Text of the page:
Pursuant to Section 175 of the Constitution of the Federal Republic of Nigeria. Whereas the Government of the Federal Republic of Nigeria acknowledges that the challenges of the Niger Delta arose mainly from the inadequacies of previous attempts at meeting the yearnings and aspiration of the people, and have set in motion machinery for the sustainable development of the Niger Delta States;
Whereas certain elements of the Niger Delta populace have resorted to unlawful means of agitation for the development of the region including militancy thereby threatening peace, security, order and good governance and jeopardising the economy of the nation;
Whereas the Government realises that many of the militants are able-bodied youths whose energies could be harnessed for the development of the Niger Delta and the nation at large;
Whereas the Government desires that all persons who have directly or indirectly participated in militancy in the Niger Delta should return to respect constituted authority; and
Whereas many persons who had so engaged in militancy now desire to apply for and obtain amnesty and pardon.
NOW THEREFORE, I, Umaru Musa Yar’Adua, President of the Federal Republic of Nigeria, after due consultation with the council of States and in exercise of the powers conferred upon me by the provisions of Section 175 of the Constitution of the Federal Republic of Nigeria, make the following proclamation:
I hereby grant amnesty and unconditional pardon to all persons who have directly or indirectly participated in the commission of offences associated with militant activities in the Niger Delta;
The pardon shall take effect upon the surrender and handing over of all equipment, weapons, arms and ammunition and execution of the renunciation of Militancy Forms specified in the schedule hereto, by the affected persons at the nearest collection centre established for the purpose of Government in each of the Niger Delta States;
The unconditional pardon granted pursuant to this proclamation shall extend to all persons presently being prosecuted for offences associated with militant activities; and
This proclamation shall cease to have effect from Sunday, 4th October 2009.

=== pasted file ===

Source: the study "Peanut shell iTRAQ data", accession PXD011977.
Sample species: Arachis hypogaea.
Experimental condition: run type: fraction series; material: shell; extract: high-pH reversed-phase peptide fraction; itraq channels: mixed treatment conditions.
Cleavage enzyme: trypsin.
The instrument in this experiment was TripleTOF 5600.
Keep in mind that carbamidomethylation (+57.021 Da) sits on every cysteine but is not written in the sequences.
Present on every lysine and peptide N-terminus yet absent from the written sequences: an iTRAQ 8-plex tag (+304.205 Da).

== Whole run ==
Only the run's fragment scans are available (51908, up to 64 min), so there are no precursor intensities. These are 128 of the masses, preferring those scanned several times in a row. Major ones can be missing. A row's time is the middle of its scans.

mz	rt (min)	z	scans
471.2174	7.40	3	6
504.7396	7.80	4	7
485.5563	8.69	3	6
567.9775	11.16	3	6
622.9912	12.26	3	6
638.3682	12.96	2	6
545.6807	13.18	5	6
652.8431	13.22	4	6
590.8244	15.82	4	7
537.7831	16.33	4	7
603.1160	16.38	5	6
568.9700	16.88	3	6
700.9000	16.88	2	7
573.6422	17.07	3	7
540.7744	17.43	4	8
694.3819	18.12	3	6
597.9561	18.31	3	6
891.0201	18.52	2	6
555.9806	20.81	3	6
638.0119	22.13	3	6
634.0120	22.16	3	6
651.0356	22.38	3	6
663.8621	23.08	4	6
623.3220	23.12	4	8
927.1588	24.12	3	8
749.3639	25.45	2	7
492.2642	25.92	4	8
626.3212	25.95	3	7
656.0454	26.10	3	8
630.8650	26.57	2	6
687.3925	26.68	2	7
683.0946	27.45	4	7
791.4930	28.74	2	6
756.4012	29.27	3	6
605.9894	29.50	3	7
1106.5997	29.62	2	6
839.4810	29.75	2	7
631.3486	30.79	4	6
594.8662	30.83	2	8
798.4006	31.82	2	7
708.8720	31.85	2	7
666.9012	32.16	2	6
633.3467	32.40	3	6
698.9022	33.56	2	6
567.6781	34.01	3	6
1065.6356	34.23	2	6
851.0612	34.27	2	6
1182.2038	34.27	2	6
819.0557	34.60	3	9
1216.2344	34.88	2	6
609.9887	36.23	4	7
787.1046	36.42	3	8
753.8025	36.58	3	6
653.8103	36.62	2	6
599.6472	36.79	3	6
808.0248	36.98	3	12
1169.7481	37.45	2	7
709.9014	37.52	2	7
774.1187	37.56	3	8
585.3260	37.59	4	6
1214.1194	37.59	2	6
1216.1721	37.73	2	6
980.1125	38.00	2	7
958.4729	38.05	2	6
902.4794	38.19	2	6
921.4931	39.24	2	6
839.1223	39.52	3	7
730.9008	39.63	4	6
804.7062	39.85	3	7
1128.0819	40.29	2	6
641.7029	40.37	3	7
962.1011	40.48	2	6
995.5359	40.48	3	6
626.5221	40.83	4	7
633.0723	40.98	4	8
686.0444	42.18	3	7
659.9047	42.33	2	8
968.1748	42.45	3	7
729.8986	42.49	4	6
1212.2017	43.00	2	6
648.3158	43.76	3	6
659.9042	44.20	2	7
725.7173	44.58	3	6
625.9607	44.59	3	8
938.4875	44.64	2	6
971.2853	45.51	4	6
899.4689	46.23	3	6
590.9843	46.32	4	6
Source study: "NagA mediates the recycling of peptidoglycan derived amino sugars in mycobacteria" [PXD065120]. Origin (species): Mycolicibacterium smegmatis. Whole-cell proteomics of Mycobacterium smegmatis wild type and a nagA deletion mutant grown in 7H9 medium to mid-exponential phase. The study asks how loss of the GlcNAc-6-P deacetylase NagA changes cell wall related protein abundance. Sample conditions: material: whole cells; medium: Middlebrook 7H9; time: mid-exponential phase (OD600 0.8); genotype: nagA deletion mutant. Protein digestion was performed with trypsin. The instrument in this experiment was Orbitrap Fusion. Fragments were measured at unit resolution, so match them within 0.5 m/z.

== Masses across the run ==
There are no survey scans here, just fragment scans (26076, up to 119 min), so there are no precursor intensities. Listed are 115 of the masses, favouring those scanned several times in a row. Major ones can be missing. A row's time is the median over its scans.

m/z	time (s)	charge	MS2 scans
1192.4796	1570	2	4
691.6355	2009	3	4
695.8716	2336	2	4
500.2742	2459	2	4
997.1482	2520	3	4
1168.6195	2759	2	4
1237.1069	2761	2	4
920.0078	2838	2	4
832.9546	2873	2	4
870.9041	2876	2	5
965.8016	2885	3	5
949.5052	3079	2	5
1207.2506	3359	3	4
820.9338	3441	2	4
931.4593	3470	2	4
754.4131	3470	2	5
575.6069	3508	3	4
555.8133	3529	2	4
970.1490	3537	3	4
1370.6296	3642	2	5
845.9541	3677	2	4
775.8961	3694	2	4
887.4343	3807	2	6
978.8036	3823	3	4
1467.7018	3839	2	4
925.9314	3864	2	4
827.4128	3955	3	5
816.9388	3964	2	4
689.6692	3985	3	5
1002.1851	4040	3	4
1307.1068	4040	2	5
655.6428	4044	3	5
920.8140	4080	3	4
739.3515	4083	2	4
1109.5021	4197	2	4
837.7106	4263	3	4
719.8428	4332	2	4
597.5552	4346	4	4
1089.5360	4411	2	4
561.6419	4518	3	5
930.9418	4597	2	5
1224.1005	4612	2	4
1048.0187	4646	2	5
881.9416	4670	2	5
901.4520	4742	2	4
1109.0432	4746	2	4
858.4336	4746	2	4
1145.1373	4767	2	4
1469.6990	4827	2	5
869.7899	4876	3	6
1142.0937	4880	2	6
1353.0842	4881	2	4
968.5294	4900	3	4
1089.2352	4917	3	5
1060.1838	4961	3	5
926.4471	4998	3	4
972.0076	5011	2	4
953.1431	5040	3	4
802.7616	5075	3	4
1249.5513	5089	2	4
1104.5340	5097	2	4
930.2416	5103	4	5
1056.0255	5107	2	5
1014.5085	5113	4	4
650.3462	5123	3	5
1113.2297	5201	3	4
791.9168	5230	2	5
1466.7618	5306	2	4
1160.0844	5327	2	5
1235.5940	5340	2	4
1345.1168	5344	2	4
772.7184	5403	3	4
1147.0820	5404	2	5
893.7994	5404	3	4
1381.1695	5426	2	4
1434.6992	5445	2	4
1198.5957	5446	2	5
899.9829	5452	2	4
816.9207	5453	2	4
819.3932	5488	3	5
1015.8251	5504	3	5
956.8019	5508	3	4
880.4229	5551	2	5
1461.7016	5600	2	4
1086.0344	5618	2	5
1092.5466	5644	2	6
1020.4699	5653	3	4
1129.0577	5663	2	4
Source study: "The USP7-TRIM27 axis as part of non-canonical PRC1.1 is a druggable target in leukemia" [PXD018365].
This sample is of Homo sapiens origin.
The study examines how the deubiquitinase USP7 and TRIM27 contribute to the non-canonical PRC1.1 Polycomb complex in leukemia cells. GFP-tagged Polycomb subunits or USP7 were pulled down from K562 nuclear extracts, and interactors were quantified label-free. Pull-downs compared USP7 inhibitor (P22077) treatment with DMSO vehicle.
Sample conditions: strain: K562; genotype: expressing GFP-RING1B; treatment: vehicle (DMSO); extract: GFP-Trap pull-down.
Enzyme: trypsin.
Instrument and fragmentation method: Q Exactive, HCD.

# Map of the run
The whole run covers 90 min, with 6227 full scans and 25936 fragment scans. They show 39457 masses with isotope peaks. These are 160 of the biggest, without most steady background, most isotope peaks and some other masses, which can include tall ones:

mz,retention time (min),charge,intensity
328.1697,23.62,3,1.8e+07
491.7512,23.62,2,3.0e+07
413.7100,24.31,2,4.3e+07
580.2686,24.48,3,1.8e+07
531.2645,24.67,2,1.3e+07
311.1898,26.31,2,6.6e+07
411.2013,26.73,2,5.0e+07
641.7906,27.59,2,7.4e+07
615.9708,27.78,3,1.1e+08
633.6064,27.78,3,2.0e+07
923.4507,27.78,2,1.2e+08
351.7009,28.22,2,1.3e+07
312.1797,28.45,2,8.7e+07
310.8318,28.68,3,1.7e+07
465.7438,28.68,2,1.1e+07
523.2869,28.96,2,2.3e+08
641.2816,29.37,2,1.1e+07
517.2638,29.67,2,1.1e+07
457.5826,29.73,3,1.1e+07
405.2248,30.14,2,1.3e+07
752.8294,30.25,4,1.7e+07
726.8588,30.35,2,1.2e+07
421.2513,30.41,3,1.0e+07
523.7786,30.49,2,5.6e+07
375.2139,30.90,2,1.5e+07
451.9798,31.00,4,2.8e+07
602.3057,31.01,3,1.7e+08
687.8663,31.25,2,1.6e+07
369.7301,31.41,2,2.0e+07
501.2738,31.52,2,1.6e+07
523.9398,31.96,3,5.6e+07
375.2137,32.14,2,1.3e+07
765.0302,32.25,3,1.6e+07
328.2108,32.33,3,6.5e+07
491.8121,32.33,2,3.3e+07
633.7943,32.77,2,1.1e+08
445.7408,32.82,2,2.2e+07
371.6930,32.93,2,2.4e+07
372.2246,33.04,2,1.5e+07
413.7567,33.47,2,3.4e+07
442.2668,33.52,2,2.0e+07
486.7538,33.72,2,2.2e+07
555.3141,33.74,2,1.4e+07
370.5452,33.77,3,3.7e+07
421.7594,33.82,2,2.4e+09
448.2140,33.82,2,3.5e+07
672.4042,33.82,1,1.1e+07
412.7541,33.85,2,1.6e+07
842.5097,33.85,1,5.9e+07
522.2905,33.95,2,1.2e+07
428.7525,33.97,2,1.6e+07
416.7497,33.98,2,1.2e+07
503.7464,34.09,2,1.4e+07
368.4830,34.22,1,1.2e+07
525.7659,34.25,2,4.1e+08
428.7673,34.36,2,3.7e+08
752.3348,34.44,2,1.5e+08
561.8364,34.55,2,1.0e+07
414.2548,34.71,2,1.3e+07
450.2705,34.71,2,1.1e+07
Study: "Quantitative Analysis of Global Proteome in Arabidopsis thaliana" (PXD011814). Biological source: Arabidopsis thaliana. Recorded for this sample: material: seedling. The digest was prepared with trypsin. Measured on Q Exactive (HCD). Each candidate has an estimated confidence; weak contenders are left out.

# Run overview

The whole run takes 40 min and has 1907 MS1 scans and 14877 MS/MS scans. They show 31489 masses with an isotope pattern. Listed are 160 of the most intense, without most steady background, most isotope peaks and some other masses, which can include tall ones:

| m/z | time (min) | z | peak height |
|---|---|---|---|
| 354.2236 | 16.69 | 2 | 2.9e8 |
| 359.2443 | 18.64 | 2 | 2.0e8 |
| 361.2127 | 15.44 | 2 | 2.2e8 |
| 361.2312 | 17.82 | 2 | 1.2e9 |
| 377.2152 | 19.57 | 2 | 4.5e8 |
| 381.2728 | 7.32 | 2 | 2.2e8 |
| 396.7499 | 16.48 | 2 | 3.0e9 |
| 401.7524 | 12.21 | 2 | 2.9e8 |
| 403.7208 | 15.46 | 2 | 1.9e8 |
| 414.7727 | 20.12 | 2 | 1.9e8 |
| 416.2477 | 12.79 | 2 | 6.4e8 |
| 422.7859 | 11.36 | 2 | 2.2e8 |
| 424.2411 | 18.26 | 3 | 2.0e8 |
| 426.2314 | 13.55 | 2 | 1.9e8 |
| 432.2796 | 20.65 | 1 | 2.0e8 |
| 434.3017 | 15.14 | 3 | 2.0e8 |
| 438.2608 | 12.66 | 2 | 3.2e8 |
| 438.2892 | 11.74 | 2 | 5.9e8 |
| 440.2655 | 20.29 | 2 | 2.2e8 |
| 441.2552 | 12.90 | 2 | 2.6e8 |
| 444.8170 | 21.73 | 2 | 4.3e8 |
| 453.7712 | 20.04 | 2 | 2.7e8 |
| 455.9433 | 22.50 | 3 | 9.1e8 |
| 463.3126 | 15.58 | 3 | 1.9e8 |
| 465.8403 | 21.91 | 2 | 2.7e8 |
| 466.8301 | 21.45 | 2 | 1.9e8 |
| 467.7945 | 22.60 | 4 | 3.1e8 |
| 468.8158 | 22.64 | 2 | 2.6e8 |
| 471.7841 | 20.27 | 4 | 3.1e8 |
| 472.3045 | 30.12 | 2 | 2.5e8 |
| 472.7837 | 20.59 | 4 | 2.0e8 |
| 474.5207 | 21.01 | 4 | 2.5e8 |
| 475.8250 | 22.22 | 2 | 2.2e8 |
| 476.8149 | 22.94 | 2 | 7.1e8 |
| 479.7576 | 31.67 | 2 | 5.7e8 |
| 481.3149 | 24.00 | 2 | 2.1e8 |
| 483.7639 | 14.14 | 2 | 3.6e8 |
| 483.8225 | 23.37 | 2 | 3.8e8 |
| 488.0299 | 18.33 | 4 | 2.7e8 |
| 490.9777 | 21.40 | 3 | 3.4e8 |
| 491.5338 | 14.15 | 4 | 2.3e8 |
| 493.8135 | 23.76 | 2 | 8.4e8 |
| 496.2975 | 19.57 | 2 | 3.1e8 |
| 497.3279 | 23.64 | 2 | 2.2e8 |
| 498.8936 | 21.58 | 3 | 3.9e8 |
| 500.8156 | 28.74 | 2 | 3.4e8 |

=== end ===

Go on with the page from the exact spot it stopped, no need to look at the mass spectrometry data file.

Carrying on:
MADE UNDER MY HAND THIS ________DAY OF__________________ 2009.
UMARU MUSA YAR’ADUA
Umaru Musa Yar‘Adua, GCFR
At the Proclamation of Amnesty for Niger Delta Militants
25th June 2009
Today, the 25th day of June 2009, the Federal government takes another decisive step in our avowed commitment to bringing enduring peace, security, stability, and development to our nation’s Niger Delta.
From inception, our Administration has demonstrated unwavering commitment to evolving a holistic solution to the problems of the Niger Delta: securing the region for growth and development, while also effectively tackling the criminal dimension to the problem.
We do recognize that the provision of the necessary infrastructure for the sorely needed socio-economic development of the area is dependent on an enduring atmosphere of peace and security.
Constructive and frank engagements with all the stakeholders have defined our approach in the past two years. In line with the requisite priority which our Seven-point Agenda accords to the issue, and in furtherance of our determination to decisively deal with all the ramifications of the crisis, a Presidential Panel on Amnesty and Disarmament of Militants in the Niger Delta was set up on the 5th of May, 2009.
With the Federal Government’s acceptance of the recommendations of the Presidential Panel setting out the terms, procedures, and processes of the grant of an amnesty to Niger Delta militants, the National Council of State was today duly consulted.
The offer of amnesty is predicated on the willingness and readiness of the militants to give up all illegal arms in their possession, completely renounce militancy in all its ramifications unconditionally, and depose to an undertaking to this effect. It is my fervent hope that all militants in the Niger Delta will take advantage of this amnesty and come out to join in the quest for the transformation of our dear nation. The offer of amnesty is open to all militants for a period of 60 days.
Fellow Nigerians, our twin-challenge of democratic consolidation and economic regeneration calls for unbridled patriotism and single-minded, people-focused, results-oriented, resolute and courageous leadership at all levels. We cannot afford to fail. Let us use today’s proclamation of amnesty to herald a new beginning for our Fatherland.
As I append my signature to the Proclamation, I pray that Almighty God continues to bless our dear country, Nigeria.